GStreamer Playback API

Update: the code is now also available on GitHub which probably makes it easier for a few people to use it and contribute. Just send pull requests or create issues in the issue tracker of GitHub.

Over the last years I noticed that I was copying too much code to create simple GStreamer based playback applications. After talking to other people at GUADEC this year it was clear that this wasn’t only a problem on my side but a general problem. So here it is, a convenience API for creating GStreamer based playback applications: GstPlayer.

The API is really simple but is still missing many features:

GstPlayer *  gst_player_new       (void);

void         gst_player_play      (GstPlayer * player);
void         gst_player_pause     (GstPlayer * player);
void         gst_player_stop      (GstPlayer * player);
void         gst_player_seek      (GstPlayer * player, GstClockTime position);
void         gst_player_set_uri   (GstPlayer * player, const gchar * uri);

Additionally to that there are a few other properties (which are not only exposed as setters/getters but also as GObject properties), and signals to be notified about position changes, errors, end-of-stream and other useful information. You can find the complete API documentation here. In general the API is modeled similar to other existing APIs like Android’s MediaPlayer and iOS’ AVPlayer.

Included are also some very, very simple commandline, GTK+, Android (including nice Java bindings) and iOS apps. An APK for the Android app can also be found here. It provides no way to start a player, but whenever there is a video or audio file to be played it will be proposed as a possible application via the Android intent system.

In the end the goal is to have a replacement for most of the GStreamer code in e.g. GNOME‘s Totem video player, Enlightenment‘s Emotion or really any other playback application, and then have it integrated in a gst-plugins-base library (or a separate module with other convenience APIs).

While this is all clearly only the start, I hope that people already take a look at this and consider using it for their projects, provide patches, or help making the included sample apps really useful and nice-looking. Apps for other platforms (e.g. a Qt app, or one written in other languages like C# or Python) would also be nice to have. And if you’re an Android or iOS or Qt developer and have no idea about GStreamer you can still help by creating an awesome user interface 🙂 Ideally I would like to get the Android and iOS app into such a good shape that we can upload them to the app stores as useful GStreamer playback applications, which we could then also use to point people to a good demo.

If you’re interested and have some time to work on it or try it, please get in contact with me.

12 thoughts on “GStreamer Playback API”

  1. Fantastic work. I can’t believe this hadn’t been made earlier.
    I hope to see some more sophisticated functionality eventually introduced such as alternate scaling options, audio/video delay for syncing, etc. I’m not sure I’ve ever seen a gstreamer based player with the vlc/mplayer-like knobs for tweaking.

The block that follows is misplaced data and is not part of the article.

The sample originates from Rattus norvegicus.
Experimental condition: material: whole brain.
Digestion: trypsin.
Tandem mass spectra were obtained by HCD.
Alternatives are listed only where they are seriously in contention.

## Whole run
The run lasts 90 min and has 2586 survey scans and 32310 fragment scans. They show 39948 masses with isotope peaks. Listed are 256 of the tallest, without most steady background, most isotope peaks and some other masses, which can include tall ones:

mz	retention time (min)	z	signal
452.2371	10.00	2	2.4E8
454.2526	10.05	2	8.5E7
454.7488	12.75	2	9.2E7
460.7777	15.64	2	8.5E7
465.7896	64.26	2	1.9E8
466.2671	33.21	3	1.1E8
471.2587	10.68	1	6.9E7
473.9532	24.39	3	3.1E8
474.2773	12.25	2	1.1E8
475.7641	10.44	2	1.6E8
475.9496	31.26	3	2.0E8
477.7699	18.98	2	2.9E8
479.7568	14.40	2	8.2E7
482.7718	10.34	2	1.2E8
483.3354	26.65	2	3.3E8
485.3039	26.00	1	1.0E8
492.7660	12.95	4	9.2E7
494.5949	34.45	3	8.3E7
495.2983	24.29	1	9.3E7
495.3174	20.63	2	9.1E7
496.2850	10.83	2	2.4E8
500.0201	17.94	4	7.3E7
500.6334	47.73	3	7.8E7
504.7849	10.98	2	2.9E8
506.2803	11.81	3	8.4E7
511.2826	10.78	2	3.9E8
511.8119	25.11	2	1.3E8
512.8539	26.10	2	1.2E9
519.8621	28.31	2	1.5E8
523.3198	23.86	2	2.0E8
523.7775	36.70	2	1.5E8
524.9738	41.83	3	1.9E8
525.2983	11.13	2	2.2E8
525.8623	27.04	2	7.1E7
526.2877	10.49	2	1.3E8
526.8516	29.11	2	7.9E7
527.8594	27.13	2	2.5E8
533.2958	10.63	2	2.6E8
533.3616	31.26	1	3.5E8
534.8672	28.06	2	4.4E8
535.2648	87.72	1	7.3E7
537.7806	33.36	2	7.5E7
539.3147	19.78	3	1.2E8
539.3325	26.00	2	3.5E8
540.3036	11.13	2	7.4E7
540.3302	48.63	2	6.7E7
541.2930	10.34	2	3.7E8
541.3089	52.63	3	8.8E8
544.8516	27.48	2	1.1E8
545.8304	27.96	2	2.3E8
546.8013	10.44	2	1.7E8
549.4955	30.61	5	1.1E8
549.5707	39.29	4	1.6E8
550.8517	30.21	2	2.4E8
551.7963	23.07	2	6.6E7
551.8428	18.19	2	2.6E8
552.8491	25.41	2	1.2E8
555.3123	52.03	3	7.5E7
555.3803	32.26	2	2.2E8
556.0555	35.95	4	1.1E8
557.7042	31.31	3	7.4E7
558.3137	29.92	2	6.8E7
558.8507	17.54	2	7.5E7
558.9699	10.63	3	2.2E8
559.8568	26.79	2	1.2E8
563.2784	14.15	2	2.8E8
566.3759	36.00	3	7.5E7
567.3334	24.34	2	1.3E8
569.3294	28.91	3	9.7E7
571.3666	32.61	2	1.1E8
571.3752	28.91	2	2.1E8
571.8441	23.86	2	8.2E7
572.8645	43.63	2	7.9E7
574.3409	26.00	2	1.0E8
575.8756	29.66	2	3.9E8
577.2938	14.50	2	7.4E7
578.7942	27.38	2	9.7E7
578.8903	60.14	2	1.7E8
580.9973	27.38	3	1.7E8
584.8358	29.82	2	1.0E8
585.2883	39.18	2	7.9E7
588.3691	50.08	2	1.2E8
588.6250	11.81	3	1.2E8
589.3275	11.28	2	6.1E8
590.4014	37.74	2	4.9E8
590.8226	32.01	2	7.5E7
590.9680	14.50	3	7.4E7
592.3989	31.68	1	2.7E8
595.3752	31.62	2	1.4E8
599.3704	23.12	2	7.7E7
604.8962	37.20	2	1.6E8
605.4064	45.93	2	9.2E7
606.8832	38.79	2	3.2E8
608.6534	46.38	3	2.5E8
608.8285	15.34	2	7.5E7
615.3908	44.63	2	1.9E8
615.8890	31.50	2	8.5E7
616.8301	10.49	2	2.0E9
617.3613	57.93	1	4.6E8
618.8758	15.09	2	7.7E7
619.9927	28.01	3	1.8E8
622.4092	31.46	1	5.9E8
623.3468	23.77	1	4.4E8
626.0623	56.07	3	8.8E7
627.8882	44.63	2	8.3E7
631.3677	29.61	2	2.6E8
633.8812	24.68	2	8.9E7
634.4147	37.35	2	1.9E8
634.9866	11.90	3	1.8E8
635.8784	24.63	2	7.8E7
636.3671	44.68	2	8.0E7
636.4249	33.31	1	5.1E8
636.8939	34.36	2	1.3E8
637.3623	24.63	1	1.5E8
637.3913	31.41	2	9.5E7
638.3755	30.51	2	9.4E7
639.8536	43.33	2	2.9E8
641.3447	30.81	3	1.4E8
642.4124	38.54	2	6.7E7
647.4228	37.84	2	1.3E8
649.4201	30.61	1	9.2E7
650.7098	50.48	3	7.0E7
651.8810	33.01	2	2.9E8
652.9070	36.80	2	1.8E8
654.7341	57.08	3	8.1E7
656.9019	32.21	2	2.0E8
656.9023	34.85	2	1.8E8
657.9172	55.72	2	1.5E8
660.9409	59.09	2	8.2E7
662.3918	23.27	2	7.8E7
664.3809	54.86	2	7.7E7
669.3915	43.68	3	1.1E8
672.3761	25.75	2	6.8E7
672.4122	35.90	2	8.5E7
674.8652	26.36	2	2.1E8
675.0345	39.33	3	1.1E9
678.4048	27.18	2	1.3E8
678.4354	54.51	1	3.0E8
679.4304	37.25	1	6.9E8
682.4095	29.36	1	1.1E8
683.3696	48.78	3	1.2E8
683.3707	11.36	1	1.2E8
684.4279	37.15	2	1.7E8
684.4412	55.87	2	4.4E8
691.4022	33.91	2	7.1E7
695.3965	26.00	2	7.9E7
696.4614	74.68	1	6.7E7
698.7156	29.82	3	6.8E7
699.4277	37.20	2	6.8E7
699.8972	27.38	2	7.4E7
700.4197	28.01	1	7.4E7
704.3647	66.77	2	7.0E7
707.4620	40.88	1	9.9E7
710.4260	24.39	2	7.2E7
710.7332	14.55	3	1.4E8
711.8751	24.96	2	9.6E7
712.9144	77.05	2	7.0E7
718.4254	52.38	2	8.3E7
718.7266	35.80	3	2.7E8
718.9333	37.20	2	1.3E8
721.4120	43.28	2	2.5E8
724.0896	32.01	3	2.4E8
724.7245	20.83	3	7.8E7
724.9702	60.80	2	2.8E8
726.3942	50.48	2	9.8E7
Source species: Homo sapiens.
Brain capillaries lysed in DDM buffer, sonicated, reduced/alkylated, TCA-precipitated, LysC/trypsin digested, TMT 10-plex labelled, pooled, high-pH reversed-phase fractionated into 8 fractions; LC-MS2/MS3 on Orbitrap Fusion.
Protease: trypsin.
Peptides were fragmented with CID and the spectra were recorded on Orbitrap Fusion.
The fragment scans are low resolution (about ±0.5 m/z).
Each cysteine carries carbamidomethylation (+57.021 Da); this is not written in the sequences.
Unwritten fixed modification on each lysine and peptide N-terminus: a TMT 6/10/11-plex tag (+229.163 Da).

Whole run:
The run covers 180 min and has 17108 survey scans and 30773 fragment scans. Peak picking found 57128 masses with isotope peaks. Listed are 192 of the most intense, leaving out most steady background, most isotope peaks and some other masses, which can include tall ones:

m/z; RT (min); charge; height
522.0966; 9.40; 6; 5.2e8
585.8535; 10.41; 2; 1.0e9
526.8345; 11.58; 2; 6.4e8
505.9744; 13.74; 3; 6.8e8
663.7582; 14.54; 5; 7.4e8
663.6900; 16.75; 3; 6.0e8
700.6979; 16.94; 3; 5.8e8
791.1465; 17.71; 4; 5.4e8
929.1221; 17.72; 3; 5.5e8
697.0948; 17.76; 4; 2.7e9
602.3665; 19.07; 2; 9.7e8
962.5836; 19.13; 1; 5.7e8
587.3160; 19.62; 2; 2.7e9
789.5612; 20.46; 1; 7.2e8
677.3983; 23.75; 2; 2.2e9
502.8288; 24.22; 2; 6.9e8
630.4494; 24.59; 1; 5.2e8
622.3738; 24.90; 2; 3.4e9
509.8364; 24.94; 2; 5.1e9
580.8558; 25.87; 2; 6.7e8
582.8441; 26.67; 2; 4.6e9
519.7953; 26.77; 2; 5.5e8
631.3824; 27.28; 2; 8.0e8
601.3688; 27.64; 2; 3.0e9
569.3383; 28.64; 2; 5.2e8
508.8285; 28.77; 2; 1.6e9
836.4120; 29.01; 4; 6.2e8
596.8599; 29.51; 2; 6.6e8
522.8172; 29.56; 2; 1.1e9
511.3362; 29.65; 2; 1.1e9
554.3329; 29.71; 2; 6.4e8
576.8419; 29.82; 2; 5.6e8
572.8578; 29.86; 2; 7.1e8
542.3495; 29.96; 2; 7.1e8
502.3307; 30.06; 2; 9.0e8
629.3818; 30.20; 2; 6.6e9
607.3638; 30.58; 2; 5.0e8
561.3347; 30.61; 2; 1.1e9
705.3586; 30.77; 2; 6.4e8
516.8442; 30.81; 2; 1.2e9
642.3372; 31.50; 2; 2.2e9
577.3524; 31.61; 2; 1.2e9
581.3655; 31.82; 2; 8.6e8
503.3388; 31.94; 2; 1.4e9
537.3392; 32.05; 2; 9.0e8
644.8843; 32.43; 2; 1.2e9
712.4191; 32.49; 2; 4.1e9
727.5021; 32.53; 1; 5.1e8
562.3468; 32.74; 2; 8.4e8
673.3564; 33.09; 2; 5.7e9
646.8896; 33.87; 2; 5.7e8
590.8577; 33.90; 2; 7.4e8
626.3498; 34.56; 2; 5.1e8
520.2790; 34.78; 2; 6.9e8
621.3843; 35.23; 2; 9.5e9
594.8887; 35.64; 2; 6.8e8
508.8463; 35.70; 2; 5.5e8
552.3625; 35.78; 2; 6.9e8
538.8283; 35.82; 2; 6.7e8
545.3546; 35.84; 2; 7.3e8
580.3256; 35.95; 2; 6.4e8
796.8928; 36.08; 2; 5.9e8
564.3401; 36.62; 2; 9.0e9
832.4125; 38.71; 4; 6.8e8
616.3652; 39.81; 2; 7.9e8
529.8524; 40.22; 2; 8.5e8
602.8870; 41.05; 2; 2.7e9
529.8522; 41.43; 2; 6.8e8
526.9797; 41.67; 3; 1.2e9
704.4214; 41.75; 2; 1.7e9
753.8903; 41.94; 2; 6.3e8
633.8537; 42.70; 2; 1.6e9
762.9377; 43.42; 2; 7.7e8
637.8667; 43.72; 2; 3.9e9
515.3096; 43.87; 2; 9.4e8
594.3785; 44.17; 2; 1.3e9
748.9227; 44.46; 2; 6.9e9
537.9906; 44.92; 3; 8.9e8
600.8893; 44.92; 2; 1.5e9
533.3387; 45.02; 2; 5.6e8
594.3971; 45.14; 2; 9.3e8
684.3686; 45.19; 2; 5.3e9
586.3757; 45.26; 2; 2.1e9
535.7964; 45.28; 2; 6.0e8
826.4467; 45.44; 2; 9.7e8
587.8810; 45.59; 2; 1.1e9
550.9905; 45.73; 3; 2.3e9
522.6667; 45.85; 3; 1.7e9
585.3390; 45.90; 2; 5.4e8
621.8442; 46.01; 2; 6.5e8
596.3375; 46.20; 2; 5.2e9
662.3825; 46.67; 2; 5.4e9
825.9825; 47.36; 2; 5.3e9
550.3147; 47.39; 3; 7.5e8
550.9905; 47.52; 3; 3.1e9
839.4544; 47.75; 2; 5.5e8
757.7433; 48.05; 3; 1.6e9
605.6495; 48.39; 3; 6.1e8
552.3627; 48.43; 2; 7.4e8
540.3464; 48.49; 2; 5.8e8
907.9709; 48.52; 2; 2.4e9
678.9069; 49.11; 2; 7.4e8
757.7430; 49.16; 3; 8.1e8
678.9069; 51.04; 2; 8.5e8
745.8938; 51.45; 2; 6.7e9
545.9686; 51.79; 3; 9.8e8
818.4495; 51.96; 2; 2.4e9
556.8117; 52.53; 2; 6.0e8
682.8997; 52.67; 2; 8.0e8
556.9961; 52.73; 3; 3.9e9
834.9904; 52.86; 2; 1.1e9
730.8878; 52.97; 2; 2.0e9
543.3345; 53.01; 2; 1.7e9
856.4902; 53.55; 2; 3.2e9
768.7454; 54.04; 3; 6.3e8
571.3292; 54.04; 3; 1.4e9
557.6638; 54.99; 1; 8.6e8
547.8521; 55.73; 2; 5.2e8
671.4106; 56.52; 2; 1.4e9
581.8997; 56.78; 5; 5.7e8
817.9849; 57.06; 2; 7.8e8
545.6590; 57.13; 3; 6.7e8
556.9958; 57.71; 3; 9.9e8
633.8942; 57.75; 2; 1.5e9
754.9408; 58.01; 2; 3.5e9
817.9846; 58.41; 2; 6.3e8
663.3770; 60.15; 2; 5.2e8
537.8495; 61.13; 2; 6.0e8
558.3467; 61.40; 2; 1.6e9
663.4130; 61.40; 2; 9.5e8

1. What do you mean with alternative scaling options? To e.g. force-scaling the video to 16:9 although it is 4:3, letterboxing, …?

      That, and a/v delay tweaking could definitely be added later once the basics are there. It’s all relatively simple to implement 🙂

  2. Thanks, great to see these works on Mobile platform.
    Using the downloaded APK had Experienced some lags by comparing with the VLC player for a wmv file, is going to check with the build.

    1. Write me a mail if you need some help with this or have further details to share. Ideally we’d like to have this working as good as VLC or even better 🙂

  3. Thank you for developing the Playback API. I am studying the API codes and have some questions below. Hope you kindly answer my questions 🙂

    1) Why do play and pause APIs use g_main_context_invoke_full() to invoke another internal function?

    2) The stop API uses g_main_context_invoke_full() to invoke gst_player_stop_internal_dispatch() and the dispatch function simply calls gst_player_stop_internal(). Why the dispatch function is needed?

    3) In gst_player_set_property(), g_main_context_invoke_full() is also used to invoke another internal function for properities uri and suburi. Why gst_player_set_rate_internal() is directly called to set rate property without using g_main_context_invoke_full()?

    4) The other getter and setter APIs do not use g_main_context_invoke_full() to invoke another internal function. Is this because their tasks are pretty simple?


    1. The reason is that all those things are potentially blocking operations, so they get dispatched to the player’s main thread instead. It also has to do a bit with simplifying multithreading though (all operations happen from the player’s main thread, not arbitrary application threads, so fewer mutexes are needed).

      1. Thank you for your explanation. I realized that the principle is to perform these potentially blocking operations in the player’s main context as well as the player’s thread. These can be seen in play and pause APIs.

        But the stop API invokes another gst_player_stop_internal_dispatch() instead of invoking gst_player_stop_internal() directly in the player’s context. The dispatch function simply calls the stop internal function and removes the idle source. I do not understand why the dispatch function is needed.

      2. Stopping could also block for a while, so stop() calls stop_internal_dispatch() from the main loop, and from there calls stop_internal() and removes the GSource from the main loop (so this is done only once). stop_internal() itself is also called from other places.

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